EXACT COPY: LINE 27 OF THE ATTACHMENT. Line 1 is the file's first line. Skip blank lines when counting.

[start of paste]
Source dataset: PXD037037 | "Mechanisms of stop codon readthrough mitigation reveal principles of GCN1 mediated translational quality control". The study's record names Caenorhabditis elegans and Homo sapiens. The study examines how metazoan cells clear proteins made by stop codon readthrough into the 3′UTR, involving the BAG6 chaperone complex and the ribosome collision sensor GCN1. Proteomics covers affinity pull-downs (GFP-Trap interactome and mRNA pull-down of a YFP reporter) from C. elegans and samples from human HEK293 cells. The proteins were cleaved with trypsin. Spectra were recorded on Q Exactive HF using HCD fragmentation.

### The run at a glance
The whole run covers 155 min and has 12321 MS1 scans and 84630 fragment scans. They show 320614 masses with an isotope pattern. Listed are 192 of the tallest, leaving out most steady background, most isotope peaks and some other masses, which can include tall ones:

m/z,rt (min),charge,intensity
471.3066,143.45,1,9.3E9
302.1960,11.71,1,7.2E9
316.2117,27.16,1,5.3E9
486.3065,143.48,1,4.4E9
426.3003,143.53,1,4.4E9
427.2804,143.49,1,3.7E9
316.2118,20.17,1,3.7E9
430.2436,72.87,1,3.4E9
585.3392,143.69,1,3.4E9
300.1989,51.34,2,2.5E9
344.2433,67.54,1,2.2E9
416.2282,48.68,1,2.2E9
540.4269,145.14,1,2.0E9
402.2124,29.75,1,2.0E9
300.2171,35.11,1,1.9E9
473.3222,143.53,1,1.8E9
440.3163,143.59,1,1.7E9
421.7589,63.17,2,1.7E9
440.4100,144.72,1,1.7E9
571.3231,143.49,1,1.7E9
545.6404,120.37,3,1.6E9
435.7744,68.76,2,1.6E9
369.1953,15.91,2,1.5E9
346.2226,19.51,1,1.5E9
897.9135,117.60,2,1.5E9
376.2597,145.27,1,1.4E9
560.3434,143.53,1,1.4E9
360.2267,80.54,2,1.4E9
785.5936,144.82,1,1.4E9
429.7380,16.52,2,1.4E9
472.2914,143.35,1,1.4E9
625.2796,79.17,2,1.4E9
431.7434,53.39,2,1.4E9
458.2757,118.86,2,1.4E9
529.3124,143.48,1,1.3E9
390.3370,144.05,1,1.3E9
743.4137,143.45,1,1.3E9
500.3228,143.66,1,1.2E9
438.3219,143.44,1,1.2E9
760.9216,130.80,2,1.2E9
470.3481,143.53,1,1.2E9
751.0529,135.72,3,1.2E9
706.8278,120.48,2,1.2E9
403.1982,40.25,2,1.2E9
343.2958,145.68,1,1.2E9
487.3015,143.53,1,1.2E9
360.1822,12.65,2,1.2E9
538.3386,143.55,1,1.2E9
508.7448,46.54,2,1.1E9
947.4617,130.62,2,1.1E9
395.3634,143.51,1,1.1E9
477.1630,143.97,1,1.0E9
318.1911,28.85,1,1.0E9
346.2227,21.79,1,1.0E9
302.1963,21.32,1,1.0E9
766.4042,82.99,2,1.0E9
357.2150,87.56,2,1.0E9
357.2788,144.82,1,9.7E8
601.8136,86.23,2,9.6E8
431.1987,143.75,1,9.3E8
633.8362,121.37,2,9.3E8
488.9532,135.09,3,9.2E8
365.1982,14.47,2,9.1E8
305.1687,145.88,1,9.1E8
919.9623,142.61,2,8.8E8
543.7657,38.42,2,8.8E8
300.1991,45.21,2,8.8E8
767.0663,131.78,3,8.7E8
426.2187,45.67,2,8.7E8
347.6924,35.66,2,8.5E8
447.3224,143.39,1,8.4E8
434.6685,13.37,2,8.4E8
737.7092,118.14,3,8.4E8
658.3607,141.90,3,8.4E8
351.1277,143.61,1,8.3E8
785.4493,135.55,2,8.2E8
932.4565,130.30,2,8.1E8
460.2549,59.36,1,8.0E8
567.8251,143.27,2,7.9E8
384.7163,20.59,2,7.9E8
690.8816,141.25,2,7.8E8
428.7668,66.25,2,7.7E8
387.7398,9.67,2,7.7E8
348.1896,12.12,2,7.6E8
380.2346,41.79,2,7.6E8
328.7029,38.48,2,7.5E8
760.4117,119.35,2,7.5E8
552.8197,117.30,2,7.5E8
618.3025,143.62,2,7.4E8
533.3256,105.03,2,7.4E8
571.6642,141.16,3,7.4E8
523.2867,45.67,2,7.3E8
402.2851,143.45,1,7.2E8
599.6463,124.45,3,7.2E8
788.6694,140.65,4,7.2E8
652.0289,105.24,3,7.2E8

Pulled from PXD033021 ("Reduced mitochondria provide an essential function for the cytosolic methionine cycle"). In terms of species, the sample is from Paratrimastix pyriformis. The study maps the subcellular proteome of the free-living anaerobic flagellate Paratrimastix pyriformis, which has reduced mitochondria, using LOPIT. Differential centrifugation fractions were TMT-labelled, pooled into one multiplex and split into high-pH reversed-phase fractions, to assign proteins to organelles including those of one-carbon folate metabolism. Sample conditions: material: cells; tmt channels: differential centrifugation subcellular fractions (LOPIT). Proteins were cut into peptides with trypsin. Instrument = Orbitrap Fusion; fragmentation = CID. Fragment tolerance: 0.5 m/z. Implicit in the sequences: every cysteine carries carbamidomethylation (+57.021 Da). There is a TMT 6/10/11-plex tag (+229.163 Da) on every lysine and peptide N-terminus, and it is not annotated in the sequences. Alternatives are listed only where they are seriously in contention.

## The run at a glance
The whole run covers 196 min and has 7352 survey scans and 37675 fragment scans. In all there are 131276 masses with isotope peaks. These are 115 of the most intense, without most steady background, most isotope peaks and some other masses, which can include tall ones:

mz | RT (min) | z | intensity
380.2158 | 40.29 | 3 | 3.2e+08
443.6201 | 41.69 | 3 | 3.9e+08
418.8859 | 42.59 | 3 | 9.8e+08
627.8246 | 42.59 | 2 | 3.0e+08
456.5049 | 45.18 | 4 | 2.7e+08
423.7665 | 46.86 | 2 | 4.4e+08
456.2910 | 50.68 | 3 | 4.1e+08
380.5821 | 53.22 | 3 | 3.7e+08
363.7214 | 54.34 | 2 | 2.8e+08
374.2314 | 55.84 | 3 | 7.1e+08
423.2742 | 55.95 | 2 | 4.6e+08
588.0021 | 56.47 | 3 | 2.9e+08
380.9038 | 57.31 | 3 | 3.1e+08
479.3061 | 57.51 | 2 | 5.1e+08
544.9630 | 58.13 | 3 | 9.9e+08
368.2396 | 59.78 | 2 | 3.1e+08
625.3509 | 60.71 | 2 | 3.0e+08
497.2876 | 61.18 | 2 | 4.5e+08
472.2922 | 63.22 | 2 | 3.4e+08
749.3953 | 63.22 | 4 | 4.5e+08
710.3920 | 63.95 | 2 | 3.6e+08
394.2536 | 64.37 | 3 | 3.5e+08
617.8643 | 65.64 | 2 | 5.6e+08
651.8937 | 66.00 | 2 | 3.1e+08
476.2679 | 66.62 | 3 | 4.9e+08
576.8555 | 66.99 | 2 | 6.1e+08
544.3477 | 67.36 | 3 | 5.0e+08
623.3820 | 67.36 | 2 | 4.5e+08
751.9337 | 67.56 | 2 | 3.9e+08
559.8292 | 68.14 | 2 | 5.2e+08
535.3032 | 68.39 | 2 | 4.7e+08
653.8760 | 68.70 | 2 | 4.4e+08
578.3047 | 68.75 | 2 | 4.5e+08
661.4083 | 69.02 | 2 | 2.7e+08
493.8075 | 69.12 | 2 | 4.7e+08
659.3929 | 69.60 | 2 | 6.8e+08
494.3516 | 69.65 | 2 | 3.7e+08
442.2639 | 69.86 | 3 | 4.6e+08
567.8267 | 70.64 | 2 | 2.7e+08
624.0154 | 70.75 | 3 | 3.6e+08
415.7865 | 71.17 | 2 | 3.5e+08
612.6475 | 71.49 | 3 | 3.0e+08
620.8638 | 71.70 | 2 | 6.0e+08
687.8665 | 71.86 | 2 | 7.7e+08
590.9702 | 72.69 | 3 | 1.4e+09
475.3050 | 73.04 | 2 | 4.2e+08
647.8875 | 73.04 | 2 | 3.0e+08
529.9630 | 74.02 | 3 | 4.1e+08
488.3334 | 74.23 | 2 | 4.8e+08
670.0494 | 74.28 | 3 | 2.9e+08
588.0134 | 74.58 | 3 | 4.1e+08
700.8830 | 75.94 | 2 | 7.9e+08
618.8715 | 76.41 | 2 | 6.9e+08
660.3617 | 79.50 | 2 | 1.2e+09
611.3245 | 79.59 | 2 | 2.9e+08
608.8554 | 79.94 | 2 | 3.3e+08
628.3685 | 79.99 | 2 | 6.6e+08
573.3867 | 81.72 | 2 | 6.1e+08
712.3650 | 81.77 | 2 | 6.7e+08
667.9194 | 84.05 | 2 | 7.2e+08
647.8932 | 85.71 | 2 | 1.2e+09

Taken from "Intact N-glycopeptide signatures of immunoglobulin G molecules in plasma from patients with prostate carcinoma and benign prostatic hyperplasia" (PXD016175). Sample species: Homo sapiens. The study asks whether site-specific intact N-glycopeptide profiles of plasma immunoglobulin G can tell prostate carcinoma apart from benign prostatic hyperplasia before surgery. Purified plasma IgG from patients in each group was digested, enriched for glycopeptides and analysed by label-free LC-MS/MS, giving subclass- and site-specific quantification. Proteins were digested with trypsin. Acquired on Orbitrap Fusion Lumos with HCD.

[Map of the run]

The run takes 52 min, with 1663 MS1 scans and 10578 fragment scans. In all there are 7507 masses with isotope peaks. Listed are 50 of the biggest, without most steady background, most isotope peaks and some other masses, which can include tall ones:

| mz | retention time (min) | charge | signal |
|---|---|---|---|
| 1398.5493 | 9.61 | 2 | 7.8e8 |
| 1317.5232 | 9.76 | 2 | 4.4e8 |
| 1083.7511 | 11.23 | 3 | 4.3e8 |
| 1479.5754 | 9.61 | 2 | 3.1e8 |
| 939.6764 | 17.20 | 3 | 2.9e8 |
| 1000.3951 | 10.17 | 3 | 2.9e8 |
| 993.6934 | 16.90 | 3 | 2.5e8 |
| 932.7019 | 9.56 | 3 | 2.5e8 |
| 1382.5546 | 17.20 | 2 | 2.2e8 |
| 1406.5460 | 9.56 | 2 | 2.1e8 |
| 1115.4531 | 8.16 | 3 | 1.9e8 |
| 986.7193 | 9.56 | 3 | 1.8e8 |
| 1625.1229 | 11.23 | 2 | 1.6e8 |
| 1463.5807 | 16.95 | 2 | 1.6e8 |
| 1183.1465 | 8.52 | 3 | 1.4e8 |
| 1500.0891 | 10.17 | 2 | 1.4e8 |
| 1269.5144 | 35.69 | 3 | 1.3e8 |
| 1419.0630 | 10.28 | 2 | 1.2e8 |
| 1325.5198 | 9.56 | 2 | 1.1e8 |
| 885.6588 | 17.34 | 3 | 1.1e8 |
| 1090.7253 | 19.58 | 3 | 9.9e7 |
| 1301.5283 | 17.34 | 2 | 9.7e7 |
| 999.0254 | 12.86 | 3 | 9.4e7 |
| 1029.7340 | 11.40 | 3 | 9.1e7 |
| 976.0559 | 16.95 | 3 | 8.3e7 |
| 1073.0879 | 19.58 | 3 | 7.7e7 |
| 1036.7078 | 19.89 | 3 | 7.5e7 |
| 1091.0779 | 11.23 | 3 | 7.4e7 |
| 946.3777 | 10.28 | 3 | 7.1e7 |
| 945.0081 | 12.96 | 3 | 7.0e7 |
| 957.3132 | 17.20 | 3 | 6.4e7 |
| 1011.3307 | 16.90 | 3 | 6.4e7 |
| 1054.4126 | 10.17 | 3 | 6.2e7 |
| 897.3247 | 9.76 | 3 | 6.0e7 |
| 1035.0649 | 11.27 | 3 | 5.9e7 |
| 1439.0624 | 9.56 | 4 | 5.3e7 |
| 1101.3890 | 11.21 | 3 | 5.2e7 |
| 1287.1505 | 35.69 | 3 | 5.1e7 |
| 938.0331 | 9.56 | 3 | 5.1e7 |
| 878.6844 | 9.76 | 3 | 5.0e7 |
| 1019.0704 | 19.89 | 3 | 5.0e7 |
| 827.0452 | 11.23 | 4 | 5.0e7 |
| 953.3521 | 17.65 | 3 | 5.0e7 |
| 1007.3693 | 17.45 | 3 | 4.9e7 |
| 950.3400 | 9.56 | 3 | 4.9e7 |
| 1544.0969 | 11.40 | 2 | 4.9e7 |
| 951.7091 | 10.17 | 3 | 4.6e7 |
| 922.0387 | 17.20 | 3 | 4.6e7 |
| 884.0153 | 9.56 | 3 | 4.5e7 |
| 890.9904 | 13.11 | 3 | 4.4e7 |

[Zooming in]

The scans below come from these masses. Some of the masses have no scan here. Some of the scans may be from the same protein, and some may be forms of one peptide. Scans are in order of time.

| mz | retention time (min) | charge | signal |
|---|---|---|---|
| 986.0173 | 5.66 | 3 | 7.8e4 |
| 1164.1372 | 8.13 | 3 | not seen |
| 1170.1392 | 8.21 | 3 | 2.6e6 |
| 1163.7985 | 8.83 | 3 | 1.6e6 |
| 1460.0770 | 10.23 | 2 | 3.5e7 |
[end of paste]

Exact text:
369.1953,15.91,2,1.5E9